Article  PubMed  CAS  Google Scholar 

  • Thompson JD, Gibson TJ, Plewniak F, Jeanmougin F, Higgins DG (1997) The ClustalX windows interface: flexible strategies for multiple sequence alignment aided by quality analyses tools. Nucleic Acids Res 25:4876–4882

    Article  PubMed  CAS  Google Scholar 

  • White TM, Bruns T, Lee S, Taylor J (1990) Amplification and direct sequencing of fungal ribosomal RNA for phylogenetics. Academic Press, San Diego, pp 315–321

    Google Scholar 

Download references


Shweta Subramaniam is thankful to University Grants Commission for providing a Junior Research Fellowship for carrying out this research. Grant support from the University of Delhi to Arun K. Pandey is thankfully acknowledged. We thank Dr. B. Subramaniam, retired Scientist G, Council of Scientific and Industrial Research, India for accompanying the senior author during plant collection trips. We also thank Dr. Ravikumar, Mr. Jey Parakash, Foundation for Revitalization of Local Health Traditions, Bengaluru, Dr. Santosh Nampy and group, Kerala, Dr. Yadav and group, Kolhapur, Dr. Janarthanam and group, Goa, India for their help in field collections. We also gratefully acknowledge the valuable suggestions of anonymous reviewers whose comments greatly improved this manuscript.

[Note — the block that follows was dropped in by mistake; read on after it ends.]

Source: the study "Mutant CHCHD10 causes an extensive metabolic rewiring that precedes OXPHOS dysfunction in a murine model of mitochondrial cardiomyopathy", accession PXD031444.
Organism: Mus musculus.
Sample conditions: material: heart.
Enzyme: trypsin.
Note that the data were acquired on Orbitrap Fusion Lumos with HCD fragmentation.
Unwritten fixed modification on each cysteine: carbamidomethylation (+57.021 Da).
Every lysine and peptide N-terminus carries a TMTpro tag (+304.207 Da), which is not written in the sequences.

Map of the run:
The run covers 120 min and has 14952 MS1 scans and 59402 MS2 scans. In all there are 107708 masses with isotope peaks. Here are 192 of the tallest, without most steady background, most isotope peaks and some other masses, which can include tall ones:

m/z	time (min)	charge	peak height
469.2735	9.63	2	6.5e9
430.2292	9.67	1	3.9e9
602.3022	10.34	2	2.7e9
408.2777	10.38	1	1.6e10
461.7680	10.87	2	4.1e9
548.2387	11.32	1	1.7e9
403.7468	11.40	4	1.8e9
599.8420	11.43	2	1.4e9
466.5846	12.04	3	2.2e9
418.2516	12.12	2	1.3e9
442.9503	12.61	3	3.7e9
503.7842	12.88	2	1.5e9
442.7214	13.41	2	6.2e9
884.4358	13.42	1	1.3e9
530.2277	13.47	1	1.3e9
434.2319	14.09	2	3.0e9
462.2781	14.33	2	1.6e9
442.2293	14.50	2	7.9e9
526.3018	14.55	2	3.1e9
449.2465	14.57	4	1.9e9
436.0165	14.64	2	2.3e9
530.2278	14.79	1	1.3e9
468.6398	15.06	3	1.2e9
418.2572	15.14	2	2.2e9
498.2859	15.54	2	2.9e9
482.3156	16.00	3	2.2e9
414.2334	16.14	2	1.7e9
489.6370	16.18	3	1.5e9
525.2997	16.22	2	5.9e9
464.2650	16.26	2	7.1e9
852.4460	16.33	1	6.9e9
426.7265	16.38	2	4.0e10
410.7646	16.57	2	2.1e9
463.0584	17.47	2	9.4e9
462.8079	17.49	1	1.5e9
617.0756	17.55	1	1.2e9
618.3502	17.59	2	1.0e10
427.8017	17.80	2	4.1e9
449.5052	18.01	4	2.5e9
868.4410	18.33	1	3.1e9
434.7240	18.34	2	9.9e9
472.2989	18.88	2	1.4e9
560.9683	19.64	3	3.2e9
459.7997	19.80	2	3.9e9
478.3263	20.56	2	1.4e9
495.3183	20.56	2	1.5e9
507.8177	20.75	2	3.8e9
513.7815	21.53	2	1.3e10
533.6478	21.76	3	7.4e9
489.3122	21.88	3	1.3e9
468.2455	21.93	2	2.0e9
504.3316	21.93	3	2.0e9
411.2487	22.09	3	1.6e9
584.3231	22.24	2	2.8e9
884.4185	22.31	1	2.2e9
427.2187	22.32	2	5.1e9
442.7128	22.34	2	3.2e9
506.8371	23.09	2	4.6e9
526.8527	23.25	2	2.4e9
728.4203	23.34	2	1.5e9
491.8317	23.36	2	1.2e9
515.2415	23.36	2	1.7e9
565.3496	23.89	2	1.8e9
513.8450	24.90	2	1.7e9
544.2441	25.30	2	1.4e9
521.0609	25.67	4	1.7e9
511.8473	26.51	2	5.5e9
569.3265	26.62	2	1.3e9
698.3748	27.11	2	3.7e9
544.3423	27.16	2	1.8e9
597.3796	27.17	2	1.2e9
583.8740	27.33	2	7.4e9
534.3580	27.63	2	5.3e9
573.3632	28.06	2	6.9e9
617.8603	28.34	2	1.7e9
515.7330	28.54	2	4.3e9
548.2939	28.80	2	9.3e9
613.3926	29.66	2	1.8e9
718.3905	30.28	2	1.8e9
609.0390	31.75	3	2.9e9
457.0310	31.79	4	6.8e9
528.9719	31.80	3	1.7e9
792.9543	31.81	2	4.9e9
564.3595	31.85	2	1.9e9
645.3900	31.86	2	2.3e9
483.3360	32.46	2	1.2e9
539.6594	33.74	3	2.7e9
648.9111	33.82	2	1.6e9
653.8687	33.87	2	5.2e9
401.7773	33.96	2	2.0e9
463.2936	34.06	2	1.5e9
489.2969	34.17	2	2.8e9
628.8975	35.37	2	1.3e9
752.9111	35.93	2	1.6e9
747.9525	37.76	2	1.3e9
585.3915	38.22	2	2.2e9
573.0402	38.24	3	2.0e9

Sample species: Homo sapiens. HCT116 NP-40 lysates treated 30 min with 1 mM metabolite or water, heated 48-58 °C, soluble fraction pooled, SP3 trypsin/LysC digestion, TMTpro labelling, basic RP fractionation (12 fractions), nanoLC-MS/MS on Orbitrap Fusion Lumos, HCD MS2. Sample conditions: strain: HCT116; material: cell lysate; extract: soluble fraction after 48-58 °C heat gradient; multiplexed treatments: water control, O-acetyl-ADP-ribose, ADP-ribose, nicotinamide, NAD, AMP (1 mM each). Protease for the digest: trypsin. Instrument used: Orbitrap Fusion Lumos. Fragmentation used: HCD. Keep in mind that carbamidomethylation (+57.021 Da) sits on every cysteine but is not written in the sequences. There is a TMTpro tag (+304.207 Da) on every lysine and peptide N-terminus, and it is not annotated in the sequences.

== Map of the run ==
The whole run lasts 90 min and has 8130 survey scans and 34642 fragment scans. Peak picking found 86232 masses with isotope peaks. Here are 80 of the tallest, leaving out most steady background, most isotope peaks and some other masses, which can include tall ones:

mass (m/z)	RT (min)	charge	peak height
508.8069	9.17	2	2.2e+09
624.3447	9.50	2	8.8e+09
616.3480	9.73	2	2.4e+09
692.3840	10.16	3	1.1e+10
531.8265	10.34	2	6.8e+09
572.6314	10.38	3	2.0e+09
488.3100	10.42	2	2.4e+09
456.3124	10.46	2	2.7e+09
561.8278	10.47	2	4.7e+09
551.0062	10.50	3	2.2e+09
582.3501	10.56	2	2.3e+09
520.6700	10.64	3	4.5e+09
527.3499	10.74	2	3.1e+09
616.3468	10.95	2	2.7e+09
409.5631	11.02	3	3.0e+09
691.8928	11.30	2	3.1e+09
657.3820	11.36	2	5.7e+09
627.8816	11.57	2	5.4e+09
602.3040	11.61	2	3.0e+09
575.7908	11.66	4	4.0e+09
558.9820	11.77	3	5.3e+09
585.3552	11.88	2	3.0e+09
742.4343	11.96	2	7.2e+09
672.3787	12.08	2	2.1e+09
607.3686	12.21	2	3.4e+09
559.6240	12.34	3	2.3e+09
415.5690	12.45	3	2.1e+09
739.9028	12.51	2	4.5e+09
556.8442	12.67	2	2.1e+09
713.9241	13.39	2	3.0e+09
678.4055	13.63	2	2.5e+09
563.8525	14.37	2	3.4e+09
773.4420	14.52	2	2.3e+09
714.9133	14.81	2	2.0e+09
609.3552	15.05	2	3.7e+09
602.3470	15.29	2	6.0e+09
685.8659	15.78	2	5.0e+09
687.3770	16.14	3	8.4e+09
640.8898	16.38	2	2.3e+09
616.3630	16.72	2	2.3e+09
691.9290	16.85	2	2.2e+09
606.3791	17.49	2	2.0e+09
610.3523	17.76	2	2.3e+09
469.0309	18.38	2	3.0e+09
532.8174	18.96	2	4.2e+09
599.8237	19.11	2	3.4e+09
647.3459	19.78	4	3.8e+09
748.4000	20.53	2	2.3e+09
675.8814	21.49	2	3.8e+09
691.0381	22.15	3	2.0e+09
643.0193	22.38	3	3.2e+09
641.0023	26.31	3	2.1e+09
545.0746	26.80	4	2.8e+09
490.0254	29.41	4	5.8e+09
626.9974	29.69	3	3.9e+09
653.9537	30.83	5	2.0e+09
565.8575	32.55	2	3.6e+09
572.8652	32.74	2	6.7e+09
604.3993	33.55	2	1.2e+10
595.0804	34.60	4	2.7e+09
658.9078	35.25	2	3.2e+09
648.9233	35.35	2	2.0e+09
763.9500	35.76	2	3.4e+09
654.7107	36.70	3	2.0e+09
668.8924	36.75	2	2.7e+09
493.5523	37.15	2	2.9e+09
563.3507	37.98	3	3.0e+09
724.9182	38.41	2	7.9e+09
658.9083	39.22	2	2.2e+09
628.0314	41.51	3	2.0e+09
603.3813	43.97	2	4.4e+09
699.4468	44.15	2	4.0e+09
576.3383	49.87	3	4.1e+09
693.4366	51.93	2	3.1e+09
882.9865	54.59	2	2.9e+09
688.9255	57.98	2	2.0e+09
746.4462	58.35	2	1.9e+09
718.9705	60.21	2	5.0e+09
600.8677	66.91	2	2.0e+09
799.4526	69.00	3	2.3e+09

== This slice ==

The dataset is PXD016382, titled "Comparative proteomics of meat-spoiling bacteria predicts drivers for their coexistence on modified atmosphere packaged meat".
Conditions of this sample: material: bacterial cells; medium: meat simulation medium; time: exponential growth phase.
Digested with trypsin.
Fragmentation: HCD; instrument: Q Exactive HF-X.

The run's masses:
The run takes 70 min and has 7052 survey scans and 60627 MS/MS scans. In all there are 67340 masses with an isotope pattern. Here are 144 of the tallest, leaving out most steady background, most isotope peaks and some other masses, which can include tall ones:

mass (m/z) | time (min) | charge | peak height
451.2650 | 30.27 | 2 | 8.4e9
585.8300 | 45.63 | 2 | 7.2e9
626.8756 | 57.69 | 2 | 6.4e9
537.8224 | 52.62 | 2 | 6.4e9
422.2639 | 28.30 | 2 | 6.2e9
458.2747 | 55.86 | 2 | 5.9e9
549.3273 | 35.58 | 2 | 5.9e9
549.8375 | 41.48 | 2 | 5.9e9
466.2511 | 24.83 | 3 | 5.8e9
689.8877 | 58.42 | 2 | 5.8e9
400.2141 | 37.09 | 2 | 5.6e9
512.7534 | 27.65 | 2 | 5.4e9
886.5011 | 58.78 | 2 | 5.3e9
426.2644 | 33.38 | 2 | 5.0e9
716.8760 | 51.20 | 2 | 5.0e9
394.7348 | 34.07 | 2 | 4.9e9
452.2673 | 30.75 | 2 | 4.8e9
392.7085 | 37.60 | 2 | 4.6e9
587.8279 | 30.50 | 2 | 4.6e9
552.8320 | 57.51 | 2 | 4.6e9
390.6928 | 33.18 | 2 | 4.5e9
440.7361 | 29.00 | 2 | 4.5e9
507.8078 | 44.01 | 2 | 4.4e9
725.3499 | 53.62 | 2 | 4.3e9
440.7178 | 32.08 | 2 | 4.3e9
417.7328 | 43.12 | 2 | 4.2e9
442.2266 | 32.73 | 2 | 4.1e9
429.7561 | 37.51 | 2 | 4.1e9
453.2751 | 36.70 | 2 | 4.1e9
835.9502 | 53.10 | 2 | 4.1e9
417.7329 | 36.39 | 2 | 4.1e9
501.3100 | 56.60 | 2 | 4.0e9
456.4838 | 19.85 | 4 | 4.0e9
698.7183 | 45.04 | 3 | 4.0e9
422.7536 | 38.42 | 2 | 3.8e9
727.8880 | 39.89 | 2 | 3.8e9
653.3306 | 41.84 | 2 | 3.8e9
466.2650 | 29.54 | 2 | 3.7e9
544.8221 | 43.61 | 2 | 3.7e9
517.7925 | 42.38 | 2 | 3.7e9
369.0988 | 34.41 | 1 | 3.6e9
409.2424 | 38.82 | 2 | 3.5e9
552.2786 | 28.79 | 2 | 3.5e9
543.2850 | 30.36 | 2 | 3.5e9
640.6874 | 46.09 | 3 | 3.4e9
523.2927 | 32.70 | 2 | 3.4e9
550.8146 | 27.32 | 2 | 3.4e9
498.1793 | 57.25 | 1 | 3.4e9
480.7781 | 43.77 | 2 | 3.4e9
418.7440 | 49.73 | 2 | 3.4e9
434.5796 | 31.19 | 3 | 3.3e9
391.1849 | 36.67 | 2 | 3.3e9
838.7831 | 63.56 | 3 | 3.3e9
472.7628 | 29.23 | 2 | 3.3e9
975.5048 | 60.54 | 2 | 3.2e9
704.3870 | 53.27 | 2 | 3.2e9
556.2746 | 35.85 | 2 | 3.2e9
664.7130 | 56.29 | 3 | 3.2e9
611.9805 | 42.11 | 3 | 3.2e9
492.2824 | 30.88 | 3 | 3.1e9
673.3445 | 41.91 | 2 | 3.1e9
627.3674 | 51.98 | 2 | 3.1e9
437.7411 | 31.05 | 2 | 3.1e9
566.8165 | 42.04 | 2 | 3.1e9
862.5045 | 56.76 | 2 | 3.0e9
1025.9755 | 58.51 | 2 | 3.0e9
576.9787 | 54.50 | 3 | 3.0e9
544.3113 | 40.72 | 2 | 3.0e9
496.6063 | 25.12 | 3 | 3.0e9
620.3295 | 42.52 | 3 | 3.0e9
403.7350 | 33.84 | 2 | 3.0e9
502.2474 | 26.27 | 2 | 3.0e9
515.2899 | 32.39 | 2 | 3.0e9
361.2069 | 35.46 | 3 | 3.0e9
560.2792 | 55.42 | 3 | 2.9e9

Author information

Authors and Affiliations


Corresponding author

Correspondence to Arun K. Pandey.

Rights and permissions

Reprints and Permissions

About this article

Cite this article

Subramaniam, S., Pandey, A.K., Geeta, R. et al. Molecular systematics of Indian Crotalaria (Fabaceae) based on analyses of nuclear ribosomal ITS DNA sequences. Plant Syst Evol 299, 1089–1106 (2013).

Download citation

  • Received:

  • Accepted:

  • Published:

  • Issue Date:

  • DOI:


  • Crotalaria
  • ITS
  • Phylogeny
  • Character reconstruction